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How will annuity providers be impacted by Brexit?

This article was first published on Lexis®PSL Pensions on 12 March 2019.   Click for a free trial of Lexis®PSL.

Annuities are financial products which are provided by insurance companies. The insurance sector is part of the financial services sector.  This sector as a whole is very highly regulated and, at present, the majority of the UK’s financial services legislation derives from EU law.

Broadly speaking a financial services firm (including an insurer) which is authorised in any European Economic Area (EEA) country may carry out its activities in any other EEA country through a process known as “passporting” as a result of their EU authorisation (or similar arrangement).

The UK’s proposed Withdrawal Agreement provides that during the transition period the UK would continue to be treated as if it was a Member State except in relation to participation in EU institutions. This means that if the Withdrawal Agreement is approved by Parliament, annuity providers would not immediately be impacted by Brexit.  They would have the transitional period to obtain any authorisations necessary or to take any other appropriate steps to ensure the smooth continuation of their business post-Brexit.

If there is a “no deal” Brexit, the European Union (Withdrawal) Act 2018 incorporates the whole of EU law into UK law with effect from 29 March 2019. This Act also gives the Government the power to amend UK law to ensure that there is a fully functioning financial services regulatory regime on Brexit.

The Government has confirmed that it intends to introduce a temporary permission regime to allow EEA firms to continue to operate in the UK for up to three years post-Brexit whilst they apply for full UK authorisation. UK firms’ position in relation to operating in the EU would be determined by relevant Member States and applicable EU rules that apply to non-EEA countries.

Has the government taken any steps to ensure annuitants living in a Member State can continue to receive UK annuity payments?

The Government has acknowledged that annuitants who live in the EEA may lose their ability to receive their annuities in the event of a “no deal” Brexit. This is because UK firms will lose their passport to operate in the EEA which in turn may affect these firms’ ability to continue to provide their services.

In guidance (updated on 8 January 2019) the Government stated that it was committed to taking unilateral action, if necessary, to resolve issues for annuitants living in EEA states as far as possible on the UK side. However the Government acknowledges that its own unilateral action is not sufficient to address the risks to EEA annuitants of UK firms currently providing services into the EEA using the current passport system.  The Government comments that it is committed to working with EU partners both to identify and address the risks.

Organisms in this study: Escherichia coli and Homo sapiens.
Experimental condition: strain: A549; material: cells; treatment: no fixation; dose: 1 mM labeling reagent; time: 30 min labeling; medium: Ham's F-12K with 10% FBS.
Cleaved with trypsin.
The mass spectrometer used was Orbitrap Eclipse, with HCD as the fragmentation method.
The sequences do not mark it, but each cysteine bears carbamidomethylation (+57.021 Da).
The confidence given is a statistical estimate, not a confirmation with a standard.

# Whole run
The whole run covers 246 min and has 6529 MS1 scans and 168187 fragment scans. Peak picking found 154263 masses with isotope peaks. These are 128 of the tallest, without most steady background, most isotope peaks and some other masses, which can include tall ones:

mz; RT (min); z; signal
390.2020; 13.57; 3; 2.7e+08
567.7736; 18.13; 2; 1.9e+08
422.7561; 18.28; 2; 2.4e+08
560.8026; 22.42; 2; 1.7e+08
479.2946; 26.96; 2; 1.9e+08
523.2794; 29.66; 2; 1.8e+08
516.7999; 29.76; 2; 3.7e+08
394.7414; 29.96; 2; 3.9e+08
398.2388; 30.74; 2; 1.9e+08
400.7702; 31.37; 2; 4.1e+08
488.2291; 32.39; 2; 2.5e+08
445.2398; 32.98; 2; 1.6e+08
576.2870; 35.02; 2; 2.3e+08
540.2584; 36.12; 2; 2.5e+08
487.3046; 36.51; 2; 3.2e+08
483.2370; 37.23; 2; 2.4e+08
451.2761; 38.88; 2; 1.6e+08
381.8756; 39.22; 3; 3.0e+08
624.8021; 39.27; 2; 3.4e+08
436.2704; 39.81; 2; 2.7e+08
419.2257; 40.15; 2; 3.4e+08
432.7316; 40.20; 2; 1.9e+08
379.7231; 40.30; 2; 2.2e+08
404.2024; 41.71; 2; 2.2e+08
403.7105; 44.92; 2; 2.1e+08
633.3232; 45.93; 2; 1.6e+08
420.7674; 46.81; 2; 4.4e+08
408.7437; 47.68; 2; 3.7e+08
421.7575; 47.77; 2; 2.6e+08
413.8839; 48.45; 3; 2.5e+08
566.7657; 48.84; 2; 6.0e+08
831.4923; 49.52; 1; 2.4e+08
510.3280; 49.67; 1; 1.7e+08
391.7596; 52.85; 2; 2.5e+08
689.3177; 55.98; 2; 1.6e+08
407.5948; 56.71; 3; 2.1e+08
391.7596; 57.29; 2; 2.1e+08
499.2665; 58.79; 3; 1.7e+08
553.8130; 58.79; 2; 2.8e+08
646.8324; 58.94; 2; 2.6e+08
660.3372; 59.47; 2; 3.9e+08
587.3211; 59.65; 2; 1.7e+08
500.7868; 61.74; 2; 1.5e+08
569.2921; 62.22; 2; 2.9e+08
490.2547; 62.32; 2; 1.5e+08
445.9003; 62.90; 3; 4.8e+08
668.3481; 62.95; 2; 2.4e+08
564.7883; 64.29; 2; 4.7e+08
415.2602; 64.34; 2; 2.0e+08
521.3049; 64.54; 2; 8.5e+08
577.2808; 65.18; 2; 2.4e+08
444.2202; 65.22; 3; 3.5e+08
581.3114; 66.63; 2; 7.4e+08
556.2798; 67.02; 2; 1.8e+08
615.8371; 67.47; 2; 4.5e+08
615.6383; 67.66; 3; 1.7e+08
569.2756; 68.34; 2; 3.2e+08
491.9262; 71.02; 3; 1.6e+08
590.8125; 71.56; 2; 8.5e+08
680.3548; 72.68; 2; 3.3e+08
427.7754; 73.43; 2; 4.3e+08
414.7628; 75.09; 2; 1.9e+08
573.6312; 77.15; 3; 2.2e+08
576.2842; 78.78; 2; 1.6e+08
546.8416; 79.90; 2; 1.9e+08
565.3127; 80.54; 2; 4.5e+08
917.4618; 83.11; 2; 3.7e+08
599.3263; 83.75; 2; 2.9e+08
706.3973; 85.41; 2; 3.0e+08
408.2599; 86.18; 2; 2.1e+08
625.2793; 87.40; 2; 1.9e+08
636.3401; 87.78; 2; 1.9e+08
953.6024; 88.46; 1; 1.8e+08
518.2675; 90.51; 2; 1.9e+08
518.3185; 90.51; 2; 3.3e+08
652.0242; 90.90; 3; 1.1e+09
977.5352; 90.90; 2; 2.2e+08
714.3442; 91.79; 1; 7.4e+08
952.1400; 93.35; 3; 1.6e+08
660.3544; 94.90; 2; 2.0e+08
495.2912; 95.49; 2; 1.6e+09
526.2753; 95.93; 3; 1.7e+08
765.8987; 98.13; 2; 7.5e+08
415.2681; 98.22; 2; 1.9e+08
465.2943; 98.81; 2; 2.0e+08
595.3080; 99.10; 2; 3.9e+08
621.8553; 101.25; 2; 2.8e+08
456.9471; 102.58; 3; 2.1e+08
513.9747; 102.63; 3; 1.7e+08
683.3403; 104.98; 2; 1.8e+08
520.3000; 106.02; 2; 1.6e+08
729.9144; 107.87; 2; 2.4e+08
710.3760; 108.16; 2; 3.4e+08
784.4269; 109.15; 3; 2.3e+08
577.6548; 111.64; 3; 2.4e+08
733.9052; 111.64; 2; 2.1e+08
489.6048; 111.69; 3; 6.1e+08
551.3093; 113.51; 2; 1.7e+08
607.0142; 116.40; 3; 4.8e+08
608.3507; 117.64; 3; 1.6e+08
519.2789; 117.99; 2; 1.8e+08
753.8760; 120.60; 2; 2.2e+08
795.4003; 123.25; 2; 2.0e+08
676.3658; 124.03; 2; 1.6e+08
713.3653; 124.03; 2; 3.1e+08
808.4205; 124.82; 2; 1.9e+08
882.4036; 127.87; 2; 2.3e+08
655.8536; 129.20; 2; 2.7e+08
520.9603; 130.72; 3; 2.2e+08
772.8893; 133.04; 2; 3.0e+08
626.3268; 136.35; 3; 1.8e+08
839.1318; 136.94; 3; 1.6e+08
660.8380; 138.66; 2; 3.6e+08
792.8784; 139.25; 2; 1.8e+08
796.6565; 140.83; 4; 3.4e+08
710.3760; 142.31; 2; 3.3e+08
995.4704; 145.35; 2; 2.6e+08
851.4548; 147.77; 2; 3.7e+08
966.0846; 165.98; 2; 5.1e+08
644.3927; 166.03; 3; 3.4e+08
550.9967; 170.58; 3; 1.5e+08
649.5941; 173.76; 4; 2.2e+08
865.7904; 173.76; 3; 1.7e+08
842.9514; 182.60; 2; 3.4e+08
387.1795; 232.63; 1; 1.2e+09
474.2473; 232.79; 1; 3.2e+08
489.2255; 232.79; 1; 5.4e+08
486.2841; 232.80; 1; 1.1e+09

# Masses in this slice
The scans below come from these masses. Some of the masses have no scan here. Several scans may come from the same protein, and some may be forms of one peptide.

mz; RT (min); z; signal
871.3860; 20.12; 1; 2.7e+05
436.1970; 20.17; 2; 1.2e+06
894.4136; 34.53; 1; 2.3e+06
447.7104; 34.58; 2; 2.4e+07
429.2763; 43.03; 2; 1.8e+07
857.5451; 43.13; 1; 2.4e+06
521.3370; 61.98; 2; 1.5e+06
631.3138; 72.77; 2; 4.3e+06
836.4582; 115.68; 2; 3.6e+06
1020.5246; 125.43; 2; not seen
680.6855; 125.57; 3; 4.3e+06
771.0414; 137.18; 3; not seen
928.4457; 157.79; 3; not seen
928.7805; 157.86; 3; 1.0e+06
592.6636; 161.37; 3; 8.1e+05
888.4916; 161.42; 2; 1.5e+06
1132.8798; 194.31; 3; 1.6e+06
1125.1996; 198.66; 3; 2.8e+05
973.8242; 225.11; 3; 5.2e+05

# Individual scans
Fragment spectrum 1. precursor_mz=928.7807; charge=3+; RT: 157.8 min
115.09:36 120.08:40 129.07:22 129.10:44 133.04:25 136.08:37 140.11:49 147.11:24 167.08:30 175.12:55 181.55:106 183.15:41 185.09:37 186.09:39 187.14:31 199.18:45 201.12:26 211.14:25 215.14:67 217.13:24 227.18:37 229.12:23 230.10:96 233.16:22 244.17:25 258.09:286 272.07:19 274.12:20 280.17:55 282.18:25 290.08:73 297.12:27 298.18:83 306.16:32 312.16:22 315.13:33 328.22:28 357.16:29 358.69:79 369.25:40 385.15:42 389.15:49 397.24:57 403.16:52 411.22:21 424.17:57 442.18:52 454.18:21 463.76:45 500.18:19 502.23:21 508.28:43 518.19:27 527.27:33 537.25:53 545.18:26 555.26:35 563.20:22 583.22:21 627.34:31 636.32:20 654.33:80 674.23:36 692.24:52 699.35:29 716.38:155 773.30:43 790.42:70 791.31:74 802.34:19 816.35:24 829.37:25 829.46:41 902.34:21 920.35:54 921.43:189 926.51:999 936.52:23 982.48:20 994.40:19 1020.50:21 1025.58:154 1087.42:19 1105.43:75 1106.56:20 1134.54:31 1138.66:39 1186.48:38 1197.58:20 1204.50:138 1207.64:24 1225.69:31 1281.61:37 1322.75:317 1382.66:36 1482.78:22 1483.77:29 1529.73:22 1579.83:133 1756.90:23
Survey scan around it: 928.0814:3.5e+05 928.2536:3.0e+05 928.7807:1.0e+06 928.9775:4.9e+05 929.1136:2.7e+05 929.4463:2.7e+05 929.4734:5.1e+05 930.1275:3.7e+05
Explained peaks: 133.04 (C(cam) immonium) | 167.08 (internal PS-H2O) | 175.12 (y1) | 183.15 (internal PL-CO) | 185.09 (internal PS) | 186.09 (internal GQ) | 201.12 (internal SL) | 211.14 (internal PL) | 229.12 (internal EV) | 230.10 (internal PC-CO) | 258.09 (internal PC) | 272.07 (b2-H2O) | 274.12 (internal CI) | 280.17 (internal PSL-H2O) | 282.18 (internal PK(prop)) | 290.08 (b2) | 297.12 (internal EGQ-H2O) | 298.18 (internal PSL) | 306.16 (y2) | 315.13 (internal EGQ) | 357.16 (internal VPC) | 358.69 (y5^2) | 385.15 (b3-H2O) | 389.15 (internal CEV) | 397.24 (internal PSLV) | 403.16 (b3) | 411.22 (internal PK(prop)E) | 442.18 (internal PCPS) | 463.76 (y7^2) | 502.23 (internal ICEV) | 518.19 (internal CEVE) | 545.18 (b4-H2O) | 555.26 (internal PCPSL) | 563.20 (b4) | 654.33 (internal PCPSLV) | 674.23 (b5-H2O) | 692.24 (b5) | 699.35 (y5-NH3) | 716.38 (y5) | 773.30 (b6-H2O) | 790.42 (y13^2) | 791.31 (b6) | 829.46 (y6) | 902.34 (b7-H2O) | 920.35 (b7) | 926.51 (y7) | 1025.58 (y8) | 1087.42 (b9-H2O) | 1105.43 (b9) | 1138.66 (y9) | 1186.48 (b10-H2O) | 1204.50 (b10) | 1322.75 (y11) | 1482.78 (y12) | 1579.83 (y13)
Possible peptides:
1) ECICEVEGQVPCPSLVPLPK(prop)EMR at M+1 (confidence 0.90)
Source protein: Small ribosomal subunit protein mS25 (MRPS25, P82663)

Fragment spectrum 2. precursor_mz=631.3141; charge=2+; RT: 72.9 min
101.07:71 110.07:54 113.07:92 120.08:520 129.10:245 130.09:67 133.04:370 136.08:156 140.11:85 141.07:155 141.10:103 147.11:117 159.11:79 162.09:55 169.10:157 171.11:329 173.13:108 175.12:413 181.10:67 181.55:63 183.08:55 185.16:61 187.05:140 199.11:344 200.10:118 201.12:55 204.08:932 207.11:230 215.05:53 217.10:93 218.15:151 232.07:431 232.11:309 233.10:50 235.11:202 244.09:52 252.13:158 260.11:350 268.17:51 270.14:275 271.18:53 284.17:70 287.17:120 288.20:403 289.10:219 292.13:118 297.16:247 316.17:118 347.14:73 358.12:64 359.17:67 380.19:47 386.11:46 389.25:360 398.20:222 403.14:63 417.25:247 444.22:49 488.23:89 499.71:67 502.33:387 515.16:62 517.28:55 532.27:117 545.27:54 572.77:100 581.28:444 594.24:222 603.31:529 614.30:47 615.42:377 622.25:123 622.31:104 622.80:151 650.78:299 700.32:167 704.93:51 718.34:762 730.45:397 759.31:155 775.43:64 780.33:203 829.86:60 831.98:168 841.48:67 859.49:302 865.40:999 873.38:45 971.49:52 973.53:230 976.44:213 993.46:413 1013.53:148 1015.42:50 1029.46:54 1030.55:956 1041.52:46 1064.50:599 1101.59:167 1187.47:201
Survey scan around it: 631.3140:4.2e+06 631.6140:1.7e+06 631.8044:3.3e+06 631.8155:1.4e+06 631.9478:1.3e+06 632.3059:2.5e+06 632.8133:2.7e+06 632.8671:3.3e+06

It is important to note that this guidance does not apply to UK citizens living in EEA countries who are in receipt of the State pension. The Government confirmed in guidance (updated on 15 February 2019) that Brexit will not affect anyone’s entitlement to receive the State pension. The Government is also committed to uprating the State pension across the EU until 2020.  Any uprating beyond 2020 will depend on whether or not reciprocal arrangements are in place with the EU.

Are these steps sufficient?

It is helpful that the Government has issue the guidance which it continues to update. It will be interesting to see how the Government’s guidance is updated in light of the EIOPA’s recommendations published on 19 February 2019. However, it is important to note that the Government cannot act unilaterally, steps must be taken by the EU as well.

Has EIOPA made any recommendations to Member States in this respect?

On 19 February 2019 the EIOPA issued its recommendations for the insurance sector in light of Brexit. These recommendations emphasise the importance of safeguarding policyholders in the event of a “no deal” Brexit.

In some areas the EIOPA has provided specific guidance on the approach it expects individual Member States to take. An example of this is that UK insurers should not be allowed to write new insurance contracts in the EEA (including renewals, extensions or increases in cover) without being EEA authorised (paragraph 16 of the EIOPA recommendations).

At the same time it is helpful that the EIOPA has acknowledged the position of annuity policies and annuitants. Paragraph 16 of the EIOPA recommendation specifically provides that whilst UK insurers are not allowed to write new insurance contracts etc, policyholders who exercise an option or a right in an existing policy to start taking their pension should not be prejudiced.

It is important to note that the EIOPA recommendations which apply from the time the UK leaves the EU, are not binding. The EIOPA has given national regulators two months to state if they will comply with each recommendation or explain their non-compliance.  This two months take us past the current Brexit date of 29 March 2019.

It is helpful that the EIOPA has issued these recommendations. However, it would have assisted both the insurance industry, and annuitants, if these recommendations had been published earlier.

The idea of a 'Brexit' represented via jigsaw puzzle. 3D rendering graphics.